5 Game-Changing Trades The Toronto Raptors Should Make

Toronto Raptors

Feb 4, 2017; Atlanta, GA, USA; Orlando Magic forward Serge Ibaka (7) boxes out Atlanta Hawks forward Paul Millsap (4) in the third quarter at Philips Arena. The Hawks won 113-86. Mandatory Credit: Brett Davis-USA TODAY Sports

If the Toronto Raptors want to seriously contend for the Eastern Conference belt, here are five game-changing trades they need to make.

The Toronto Raptors have been a surprising success story in the Eastern Conference for the last three and a half years, but in 2016-17, it’s becoming more and more obvious that this team may have already reached its ceiling.

Coming off a franchise-best 56-win season in 2015-16, the Raptors reached their first ever conference finals, pushing the eventual NBA champion Cleveland Cavaliers to six games in the process.

But when Toronto failed to address its glaring need at power forward over the summer, their only hope for surpassing LeBron James and company became internal growth.

DeMar DeRozan‘s hot start to the season made it seem like a legitimate possibility, but the former No. 2 team in the East has plummeted back down to earth in recent weeks. With the 2017 NBA Trade Deadline approaching, the need for a game-changing move is all too evident.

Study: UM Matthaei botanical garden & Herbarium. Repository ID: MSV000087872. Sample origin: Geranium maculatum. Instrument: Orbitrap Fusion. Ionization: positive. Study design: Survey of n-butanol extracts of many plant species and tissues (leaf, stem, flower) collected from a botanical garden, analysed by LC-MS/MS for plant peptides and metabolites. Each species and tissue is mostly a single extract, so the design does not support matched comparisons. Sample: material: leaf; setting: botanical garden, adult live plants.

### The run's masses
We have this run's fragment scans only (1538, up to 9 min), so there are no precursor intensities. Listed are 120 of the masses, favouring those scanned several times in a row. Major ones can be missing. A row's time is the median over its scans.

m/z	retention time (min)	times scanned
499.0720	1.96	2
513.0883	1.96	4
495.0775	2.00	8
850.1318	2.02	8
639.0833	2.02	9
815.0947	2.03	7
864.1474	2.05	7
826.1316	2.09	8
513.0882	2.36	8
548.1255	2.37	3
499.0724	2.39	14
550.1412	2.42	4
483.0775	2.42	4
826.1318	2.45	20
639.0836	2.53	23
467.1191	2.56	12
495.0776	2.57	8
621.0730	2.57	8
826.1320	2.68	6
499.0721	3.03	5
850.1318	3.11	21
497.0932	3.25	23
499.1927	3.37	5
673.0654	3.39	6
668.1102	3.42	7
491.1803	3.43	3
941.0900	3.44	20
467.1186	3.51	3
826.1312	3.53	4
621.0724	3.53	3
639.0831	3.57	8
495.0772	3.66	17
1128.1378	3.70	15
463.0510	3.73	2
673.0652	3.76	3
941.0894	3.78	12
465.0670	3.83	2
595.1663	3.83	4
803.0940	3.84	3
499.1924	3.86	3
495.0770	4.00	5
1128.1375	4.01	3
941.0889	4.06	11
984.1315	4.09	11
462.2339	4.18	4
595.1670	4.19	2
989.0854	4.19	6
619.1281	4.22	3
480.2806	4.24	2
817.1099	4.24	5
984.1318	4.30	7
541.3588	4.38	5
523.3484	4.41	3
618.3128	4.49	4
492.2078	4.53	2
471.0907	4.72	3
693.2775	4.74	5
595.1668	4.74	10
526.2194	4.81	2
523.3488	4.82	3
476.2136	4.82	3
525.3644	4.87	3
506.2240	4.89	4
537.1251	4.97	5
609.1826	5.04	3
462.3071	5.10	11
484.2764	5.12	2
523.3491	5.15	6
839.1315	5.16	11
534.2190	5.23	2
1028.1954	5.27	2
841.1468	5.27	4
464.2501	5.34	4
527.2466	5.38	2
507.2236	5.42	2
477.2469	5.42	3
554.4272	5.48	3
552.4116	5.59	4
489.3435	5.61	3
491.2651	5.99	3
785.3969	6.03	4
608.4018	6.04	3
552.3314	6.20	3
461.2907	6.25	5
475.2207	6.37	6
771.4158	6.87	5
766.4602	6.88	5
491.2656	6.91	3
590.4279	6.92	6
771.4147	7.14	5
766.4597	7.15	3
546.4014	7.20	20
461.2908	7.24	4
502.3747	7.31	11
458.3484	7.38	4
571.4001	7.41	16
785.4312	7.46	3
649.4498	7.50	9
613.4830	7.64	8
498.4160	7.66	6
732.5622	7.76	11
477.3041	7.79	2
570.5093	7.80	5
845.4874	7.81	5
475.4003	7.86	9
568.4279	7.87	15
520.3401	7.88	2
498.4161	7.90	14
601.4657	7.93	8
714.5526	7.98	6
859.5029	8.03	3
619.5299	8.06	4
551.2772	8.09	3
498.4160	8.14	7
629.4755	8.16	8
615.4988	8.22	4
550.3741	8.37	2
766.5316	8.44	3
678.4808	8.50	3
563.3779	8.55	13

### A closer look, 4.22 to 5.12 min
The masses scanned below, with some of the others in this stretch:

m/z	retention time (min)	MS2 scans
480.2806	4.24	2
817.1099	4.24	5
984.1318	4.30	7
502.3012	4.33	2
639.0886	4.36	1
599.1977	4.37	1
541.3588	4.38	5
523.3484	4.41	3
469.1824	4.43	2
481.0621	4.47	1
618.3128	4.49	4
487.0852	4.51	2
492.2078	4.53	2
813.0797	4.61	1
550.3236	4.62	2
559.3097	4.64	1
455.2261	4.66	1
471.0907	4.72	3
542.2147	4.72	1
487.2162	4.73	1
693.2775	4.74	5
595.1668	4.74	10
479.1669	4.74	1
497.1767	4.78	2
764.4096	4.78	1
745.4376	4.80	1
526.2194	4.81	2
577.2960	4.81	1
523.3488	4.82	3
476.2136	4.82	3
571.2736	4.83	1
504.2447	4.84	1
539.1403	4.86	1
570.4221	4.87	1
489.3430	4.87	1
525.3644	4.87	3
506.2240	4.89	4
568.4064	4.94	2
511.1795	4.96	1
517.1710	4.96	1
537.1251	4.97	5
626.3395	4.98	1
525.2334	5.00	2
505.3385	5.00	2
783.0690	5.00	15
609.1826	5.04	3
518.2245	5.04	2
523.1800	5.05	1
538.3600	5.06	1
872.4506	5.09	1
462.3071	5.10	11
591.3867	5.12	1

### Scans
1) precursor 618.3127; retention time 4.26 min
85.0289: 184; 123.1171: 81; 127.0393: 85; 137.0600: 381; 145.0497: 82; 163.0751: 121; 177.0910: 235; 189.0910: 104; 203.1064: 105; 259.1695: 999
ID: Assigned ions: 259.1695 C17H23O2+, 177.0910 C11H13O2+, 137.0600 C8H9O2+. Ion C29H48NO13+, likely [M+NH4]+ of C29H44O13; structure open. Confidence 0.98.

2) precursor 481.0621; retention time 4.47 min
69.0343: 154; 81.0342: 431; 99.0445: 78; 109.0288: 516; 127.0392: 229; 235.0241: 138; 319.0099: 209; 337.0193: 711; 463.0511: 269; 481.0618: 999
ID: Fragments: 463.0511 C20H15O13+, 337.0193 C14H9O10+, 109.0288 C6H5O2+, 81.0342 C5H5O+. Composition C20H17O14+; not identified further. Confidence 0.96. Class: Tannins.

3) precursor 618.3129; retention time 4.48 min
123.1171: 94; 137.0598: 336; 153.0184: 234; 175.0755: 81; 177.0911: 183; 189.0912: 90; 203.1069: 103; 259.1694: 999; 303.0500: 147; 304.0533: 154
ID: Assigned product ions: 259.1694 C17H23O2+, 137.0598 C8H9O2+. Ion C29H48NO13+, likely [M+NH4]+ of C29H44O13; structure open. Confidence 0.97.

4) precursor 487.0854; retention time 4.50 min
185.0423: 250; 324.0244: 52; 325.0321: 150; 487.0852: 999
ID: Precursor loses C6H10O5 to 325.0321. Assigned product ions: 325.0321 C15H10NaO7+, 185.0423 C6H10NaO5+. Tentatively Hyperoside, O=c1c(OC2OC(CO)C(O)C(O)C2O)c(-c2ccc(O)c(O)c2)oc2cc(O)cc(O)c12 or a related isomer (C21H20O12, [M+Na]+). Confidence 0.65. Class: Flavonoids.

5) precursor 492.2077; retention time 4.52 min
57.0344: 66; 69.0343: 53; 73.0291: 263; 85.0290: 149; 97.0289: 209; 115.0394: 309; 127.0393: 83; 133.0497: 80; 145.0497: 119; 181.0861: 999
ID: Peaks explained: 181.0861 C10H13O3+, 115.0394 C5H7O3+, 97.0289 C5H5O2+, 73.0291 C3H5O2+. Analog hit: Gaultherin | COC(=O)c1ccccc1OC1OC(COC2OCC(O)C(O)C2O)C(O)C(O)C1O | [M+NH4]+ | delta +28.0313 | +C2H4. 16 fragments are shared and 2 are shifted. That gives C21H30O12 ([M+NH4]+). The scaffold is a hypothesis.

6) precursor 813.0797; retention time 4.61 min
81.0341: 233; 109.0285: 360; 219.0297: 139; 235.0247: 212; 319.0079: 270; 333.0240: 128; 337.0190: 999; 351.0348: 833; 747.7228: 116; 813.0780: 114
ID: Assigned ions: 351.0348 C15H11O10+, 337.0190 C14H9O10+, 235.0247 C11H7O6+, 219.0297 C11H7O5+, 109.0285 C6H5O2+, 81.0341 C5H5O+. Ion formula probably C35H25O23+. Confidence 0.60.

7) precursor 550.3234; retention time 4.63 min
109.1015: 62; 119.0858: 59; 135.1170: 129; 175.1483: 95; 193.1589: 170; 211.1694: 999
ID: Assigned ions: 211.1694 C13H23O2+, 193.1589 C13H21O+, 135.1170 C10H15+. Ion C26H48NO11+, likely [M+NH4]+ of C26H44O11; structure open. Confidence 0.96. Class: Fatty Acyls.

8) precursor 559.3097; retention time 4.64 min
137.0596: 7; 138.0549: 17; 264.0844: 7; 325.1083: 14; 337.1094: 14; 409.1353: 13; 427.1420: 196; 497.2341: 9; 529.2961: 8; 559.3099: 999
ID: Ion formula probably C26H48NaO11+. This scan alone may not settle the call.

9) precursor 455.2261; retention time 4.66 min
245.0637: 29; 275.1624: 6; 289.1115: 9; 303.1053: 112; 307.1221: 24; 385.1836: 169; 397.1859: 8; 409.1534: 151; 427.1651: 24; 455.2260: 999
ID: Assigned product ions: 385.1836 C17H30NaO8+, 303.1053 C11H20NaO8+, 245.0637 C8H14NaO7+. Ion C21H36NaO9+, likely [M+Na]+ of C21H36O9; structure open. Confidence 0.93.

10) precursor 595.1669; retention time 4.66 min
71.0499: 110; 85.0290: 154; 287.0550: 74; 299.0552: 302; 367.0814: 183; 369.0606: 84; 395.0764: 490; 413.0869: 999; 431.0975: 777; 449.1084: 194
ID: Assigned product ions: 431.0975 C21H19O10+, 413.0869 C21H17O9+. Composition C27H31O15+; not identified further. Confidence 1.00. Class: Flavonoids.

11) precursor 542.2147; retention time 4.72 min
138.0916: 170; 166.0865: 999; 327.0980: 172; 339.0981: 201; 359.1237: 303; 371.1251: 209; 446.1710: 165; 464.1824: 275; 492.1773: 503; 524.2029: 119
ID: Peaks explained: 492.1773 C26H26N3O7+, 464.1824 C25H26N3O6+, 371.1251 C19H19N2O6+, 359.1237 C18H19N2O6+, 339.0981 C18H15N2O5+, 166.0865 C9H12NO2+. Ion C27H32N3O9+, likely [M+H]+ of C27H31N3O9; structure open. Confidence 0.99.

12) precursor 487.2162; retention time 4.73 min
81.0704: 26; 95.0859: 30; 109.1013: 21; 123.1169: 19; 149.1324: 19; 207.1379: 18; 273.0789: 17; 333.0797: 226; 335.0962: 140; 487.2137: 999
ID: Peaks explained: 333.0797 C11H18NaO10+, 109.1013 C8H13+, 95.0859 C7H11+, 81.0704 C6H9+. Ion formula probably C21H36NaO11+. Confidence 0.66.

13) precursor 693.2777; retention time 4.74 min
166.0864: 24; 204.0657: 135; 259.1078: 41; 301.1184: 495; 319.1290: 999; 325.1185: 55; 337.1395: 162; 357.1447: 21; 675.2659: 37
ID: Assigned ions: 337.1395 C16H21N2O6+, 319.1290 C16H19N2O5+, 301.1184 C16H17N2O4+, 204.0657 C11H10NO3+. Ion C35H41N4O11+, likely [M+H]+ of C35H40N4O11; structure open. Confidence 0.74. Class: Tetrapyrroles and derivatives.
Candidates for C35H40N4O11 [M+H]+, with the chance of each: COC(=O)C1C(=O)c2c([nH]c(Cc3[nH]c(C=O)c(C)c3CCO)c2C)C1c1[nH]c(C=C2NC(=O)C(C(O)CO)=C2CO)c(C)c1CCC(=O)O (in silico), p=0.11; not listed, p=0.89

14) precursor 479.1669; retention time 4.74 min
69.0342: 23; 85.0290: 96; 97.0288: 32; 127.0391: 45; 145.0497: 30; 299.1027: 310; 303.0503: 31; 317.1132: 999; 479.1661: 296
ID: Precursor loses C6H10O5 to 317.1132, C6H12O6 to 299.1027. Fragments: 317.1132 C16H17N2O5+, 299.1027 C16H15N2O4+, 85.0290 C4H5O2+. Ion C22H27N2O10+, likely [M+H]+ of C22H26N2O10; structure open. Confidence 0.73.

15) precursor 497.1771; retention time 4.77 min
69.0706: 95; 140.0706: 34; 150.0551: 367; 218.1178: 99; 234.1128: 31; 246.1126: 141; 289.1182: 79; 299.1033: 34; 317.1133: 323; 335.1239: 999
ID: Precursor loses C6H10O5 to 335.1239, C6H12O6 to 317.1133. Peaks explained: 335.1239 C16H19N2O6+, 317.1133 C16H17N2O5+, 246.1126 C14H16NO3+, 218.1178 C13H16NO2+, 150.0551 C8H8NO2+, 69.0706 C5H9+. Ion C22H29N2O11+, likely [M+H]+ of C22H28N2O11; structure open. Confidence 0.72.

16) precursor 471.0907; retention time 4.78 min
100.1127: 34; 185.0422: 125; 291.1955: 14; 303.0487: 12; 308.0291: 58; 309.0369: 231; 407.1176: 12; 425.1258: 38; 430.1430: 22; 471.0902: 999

DeRozan and Kyle Lowry are still playing at an All-Star level, but the defense needs work, there’s still a need for an upgrade at power forward and the Raptors have lost nine of their last 13 games to fall to fourth in the Eastern Conference standings.

The question is, which players should be on Toronto’s radar as trade targets? If the Raptors want to overtake the Boston Celtics and Washington Wizards, and if they want to seriously challenge LeBron heading into Lowry’s upcoming free agency, here are five potential game-changers they should trade for — along with what those deals might look like and why they could fall through.

Toronto Raptors

Mar 14, 2016; Toronto, Ontario, CAN; Toronto Raptors point guard Kyle Lowry (7) and Chicago Bulls forward Taj Gibson (22) react differently to a call at Air Canada Centre. The Bulls beat the Raptors 109-107. Mandatory Credit: Tom Szczerbowski-USA TODAY Sports

5. Taj Gibson

Okay, so maybe “game-changing” wouldn’t be the most accurate way to describe a Taj Gibson trade, but the Raptors need to do something to re-establish their footing in the East. If they’re hesitant to surrender actual assets to acquire other aging stars, Gibson is a lower-cost option who could fill this team’s needs at the 4.

Averaging 11.8 points, 7.0 rebounds and 1.0 blocks per game, Gibson can score on the block, shoot from the midrange and help improve Toronto’s 17th-ranked defense.

Though the Chicago Bulls are currently a playoff team at No. 7 in the Eastern Conference standings, their season has underwhelmed, they’ve got a losing record and a roster blow-up feels imminent — especially in Gibson’s case, since he becomes an unrestricted free agent this summer.